Ends Jason Pierre-Paul and Olivier Vernon seem poised for a big season. I hope the Giants don’t risk them much more this preseason. Same with Damon Harrison, Janoris Jenkins, and Landon Collins. I don’t care if the Jets move the ball against our back-ups in a preseason game.

It’s been pointed out by others on BBI, but keep an eye on a couple of relative unknown players who are flying under the radar: DE/DT Jordan Williams and LB Calvin Munson.

With Hunter and possibly Eli Apple out, and Valentino Blake leaving the team, this will be a great opportunity for Donte Deayon to make a push for a roster spot. But since he is such a liability against the run and on specials, he will have to excel in pass coverage. If he doesn’t, the Giants will be keeping an eye on the waiver wire on September 2, and not just at corner, but at safety where the play of Nat Berhe remains a cause for concern.

NEW YORK GIANTS ON SPECIAL TEAMS:
Not receiving a lot of press is the fact that while Aldrick Rosas has been perfect this preseason, he has begun to miss more kicks in practice, going 3-for-4 a number of times recently. Stating the obvious, this position is far from settled yet. Dwayne Harris was limited all of 2016 with various injury problems. What is a bit disconcerting is that he has been sidelined for a couple of weeks now with an unidentified “upper body” issue. The Giants not only need him on the field in the return game, but they need him close to 100 percent. Who knows what is wrong with him?

FROM THE COACH’S MOUTH:
Ben McAdoo on what he is looking for from an offense missing key components for this game: “I am looking for getting in a little bit of a rhythm. We want to take care of the ball. That’s important to us. We want to play with some physicality, complete the ball and just get a little bit better. Find a way to make some gains this week.”

THE FINAL WORD:
I don’t expect a performance by the Giants that will leave fans feeling terribly good about the state of the team. Too many of the top receivers will be out. The Giants should struggle to run the football against this defense. I’ll feel better when the preseason is past us.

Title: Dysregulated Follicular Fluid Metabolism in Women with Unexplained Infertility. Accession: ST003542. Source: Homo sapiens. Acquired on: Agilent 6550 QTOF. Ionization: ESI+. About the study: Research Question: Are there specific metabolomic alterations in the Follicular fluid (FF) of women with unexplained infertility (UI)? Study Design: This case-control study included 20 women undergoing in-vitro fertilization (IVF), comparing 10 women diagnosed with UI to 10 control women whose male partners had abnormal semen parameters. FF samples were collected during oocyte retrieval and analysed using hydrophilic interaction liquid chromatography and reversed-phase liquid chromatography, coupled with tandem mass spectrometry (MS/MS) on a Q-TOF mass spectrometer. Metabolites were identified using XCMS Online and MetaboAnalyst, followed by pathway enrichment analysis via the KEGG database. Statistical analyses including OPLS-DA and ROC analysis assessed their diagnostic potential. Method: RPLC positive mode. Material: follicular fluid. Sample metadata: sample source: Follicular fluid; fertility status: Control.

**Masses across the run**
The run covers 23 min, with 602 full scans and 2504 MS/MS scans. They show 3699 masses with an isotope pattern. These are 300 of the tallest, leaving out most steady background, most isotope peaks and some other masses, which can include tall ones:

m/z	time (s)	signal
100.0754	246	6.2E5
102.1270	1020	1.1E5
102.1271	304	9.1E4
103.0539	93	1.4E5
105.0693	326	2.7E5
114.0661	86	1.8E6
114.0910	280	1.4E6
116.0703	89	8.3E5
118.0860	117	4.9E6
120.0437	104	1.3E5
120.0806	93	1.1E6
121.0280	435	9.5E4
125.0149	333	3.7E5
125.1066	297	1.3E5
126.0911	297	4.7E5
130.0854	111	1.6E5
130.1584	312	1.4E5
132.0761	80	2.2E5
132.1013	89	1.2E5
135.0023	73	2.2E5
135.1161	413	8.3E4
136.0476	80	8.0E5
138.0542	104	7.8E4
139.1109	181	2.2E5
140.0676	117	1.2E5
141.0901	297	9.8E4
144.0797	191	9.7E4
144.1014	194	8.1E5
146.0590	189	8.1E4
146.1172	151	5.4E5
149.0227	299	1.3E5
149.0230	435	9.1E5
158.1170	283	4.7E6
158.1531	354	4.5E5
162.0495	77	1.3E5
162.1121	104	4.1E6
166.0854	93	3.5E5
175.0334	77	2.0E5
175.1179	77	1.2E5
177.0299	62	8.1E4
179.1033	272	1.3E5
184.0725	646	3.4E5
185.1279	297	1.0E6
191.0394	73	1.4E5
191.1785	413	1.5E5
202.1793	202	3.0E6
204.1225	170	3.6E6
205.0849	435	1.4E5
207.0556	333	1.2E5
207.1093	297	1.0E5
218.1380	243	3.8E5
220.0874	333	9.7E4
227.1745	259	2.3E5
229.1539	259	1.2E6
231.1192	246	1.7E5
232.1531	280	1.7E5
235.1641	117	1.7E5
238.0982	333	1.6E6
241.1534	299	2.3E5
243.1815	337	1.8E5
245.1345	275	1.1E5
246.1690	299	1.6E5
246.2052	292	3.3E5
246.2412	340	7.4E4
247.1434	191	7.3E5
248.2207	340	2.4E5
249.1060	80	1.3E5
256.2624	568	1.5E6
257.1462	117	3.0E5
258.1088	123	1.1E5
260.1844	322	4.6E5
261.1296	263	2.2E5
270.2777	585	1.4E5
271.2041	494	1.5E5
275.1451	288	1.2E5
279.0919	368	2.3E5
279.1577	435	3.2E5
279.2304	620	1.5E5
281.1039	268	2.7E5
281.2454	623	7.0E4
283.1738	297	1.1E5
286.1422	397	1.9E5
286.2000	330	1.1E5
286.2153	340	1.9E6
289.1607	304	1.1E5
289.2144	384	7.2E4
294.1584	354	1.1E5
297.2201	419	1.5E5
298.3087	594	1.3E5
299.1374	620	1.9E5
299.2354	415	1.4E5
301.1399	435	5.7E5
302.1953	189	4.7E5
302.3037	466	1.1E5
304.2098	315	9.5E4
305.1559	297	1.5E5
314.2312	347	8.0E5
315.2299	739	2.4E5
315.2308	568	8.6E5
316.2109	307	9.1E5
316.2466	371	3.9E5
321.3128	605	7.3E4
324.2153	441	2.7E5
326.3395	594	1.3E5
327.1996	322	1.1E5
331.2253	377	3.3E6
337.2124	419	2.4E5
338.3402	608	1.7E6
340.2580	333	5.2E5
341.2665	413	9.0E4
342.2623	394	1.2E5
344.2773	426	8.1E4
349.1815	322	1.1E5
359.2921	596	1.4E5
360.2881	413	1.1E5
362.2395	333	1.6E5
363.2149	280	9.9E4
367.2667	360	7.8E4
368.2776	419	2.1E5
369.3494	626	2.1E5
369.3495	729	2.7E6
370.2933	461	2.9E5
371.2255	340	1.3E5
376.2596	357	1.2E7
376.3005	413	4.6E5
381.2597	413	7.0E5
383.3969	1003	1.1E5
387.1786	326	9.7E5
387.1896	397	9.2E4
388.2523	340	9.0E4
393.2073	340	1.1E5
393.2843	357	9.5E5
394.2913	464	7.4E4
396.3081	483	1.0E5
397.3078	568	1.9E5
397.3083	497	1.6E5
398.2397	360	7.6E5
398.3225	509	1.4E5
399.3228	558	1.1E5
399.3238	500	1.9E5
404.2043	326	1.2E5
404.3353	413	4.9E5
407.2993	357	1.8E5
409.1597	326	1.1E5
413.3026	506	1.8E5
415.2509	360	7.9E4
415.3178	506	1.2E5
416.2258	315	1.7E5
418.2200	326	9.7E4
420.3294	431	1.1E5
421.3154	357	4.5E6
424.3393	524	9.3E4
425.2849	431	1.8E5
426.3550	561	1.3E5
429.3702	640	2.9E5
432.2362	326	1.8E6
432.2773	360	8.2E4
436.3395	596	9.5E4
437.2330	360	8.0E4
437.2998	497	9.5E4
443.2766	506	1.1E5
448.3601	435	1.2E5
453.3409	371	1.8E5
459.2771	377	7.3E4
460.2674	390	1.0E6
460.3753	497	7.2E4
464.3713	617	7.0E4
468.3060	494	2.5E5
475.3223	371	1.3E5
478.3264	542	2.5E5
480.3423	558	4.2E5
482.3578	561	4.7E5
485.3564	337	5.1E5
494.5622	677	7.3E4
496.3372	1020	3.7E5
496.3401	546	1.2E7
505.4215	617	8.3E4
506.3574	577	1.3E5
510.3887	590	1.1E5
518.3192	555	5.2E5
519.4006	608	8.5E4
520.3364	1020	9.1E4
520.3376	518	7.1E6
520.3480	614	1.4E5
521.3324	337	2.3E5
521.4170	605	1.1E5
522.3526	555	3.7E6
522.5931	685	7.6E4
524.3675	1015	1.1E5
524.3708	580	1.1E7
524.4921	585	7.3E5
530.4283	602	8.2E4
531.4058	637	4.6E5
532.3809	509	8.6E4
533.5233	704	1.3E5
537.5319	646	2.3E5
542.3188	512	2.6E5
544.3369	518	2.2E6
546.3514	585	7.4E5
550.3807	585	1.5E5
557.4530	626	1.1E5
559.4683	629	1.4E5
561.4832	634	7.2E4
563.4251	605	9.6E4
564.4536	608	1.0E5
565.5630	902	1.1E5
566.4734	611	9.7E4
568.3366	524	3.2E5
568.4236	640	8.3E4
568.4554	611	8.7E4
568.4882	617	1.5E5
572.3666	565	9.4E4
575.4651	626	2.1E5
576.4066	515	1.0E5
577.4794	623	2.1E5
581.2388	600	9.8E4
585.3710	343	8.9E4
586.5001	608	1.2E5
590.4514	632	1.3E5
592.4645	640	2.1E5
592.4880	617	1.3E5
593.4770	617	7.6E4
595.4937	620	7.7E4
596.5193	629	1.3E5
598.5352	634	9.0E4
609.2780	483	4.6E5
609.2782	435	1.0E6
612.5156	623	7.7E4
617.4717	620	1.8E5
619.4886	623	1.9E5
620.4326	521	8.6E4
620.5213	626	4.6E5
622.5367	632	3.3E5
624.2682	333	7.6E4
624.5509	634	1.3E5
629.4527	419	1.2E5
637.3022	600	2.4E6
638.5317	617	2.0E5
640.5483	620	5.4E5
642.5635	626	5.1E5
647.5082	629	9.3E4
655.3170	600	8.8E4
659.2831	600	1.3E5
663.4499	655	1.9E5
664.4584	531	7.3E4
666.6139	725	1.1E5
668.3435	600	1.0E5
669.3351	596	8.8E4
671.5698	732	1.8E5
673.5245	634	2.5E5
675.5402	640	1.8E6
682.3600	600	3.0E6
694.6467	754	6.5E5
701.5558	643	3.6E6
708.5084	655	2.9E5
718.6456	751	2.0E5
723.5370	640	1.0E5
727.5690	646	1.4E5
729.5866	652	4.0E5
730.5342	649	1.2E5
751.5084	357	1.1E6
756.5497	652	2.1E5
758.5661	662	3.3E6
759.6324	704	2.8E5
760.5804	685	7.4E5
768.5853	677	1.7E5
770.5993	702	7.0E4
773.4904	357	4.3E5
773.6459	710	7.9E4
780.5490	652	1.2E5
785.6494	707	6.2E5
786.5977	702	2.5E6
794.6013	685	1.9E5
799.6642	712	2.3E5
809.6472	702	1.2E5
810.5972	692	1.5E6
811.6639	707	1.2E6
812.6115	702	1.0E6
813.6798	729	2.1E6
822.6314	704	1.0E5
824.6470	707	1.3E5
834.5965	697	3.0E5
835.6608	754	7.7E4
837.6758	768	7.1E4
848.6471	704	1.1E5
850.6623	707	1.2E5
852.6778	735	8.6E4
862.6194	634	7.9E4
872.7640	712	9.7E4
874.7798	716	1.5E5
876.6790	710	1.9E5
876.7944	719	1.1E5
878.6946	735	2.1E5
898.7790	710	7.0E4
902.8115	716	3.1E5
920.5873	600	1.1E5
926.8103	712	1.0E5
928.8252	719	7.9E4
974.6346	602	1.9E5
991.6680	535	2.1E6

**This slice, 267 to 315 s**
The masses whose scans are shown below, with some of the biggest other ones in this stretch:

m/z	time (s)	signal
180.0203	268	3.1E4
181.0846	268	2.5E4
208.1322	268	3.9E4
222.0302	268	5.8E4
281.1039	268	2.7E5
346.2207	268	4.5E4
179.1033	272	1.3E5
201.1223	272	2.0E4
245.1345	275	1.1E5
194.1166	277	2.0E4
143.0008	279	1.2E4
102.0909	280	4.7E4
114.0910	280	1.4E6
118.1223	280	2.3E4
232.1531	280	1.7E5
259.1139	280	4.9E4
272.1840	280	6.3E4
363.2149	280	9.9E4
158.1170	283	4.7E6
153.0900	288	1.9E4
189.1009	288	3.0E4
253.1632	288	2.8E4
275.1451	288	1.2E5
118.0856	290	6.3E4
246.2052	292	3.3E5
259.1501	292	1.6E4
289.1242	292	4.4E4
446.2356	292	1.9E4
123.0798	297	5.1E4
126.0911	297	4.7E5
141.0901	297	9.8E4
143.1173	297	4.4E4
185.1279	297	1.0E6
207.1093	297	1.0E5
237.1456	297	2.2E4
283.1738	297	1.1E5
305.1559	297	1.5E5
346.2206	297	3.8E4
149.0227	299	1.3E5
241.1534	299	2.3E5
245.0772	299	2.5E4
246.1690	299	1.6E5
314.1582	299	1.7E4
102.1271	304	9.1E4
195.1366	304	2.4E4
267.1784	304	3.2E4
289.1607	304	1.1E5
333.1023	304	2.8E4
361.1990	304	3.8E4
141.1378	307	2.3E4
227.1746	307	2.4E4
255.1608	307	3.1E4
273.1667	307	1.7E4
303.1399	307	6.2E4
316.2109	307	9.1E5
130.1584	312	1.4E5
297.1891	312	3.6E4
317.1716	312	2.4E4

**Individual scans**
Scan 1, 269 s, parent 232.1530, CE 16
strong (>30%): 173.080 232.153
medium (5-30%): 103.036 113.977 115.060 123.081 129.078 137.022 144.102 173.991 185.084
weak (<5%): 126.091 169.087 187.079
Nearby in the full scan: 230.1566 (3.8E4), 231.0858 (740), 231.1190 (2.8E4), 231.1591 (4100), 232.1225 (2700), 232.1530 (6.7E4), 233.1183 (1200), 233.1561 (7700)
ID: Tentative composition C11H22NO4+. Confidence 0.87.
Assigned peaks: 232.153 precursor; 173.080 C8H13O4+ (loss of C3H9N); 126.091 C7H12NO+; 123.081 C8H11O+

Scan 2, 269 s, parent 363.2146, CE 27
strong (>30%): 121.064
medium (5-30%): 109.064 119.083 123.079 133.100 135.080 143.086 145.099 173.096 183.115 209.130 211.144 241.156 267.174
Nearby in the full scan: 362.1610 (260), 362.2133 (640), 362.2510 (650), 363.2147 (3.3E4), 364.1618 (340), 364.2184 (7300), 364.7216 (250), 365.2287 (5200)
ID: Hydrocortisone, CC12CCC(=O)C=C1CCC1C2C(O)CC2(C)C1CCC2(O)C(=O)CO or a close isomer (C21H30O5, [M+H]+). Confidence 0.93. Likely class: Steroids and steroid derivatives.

Aug 232017
 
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Olivier Vernon, New York Giants (August 21, 2017)

Olivier Vernon – © USA TODAY Sports

Cleveland Browns 10 – New York Giants 6

QUICK RECAP

In front of a national stage, albeit still a preseason game, the Giants played under the Monday Night lights against the perennial bottom feeders of the NFL. Cleveland, with just one winning season since 2003, looks energized and refreshed with some of the best young talent the franchise has had in a very long time. Eli Manning and Odell Beckham suited up for their first live action of the preseason but it didn’t help get the first “W” next to Big Blue’s name.

In true preseason fashion, it was an ugly exhibition with just 16 total points scored, 5 turnovers (2 of which were QB-RB exchanges), and just two plays of 20 or more yards. The turning point came in the fourth quarter where the Giants were down 10-6 with the ball and “1st-and-goal” distance away not once, but twice. Two opportunities that close to the end zone netted the Giants 0 points and two turnovers. Even worse, the Giants left Cleveland beat up with star receivers Odell Beckham and Brandon Marshall both exiting the game with respective injuries in addition to their position group-mate Tavarres King. The Giants have played eight quarters of preseason football and have yet to cross the goal line with the ball in their hands.

QUARTERBACKS

  • Eli Manning looked solid and in full control of the offense, making several line calls with multiple changes that led to positive plays. He went 10/14 for 80 yards. He nearly threw a touchdown pass to TE Evan Engram but it was tipped away by Browns LB Joe Schobert. Manning spread the ball around well and looked accurate and confident. He was sacked once.
  • Geno Smith was the first signal caller off of the bench, coming into the game for a 2-minute drill towards the end of the first half with just 1:10 remaining. That is always a good time to see what a QB on the fence can do. Smith ended up handing the ball off to Shane Vereen twice, completing two short passes, and getting sacked by 2017’s #1 overall pick, Myles Garrett. Smith ended the night 11/17 for 79 yards and a very bad interception on a 3rd-and-goal play where he didn’t recognize the Browns coverage. More of the same from what Geno Smith’s career has presented so far: a guy who can make all of the throws, look good doing it, but has the knack for game-killing decisions.
  • Josh Johnson saw very limited action, going 2/4 for 6 yards. There wasn’t much to take out of this contest for him.

RUNNING BACKS

  • Paul Perkins had a rough night. He finished with just 10 yards on 6 carries. There can be some blame placed on the offensive line, Bobby Hart in particular, but there were two plays where he didn’t see the lane he was supposed to be running through and instead bounced it outside or to another gap where he got caught up in traffic. Upon further review, it looks like Perkins is approaching the line with too much hesitation and the assumption he needs to create on his own. There needs to be more assertiveness in his play.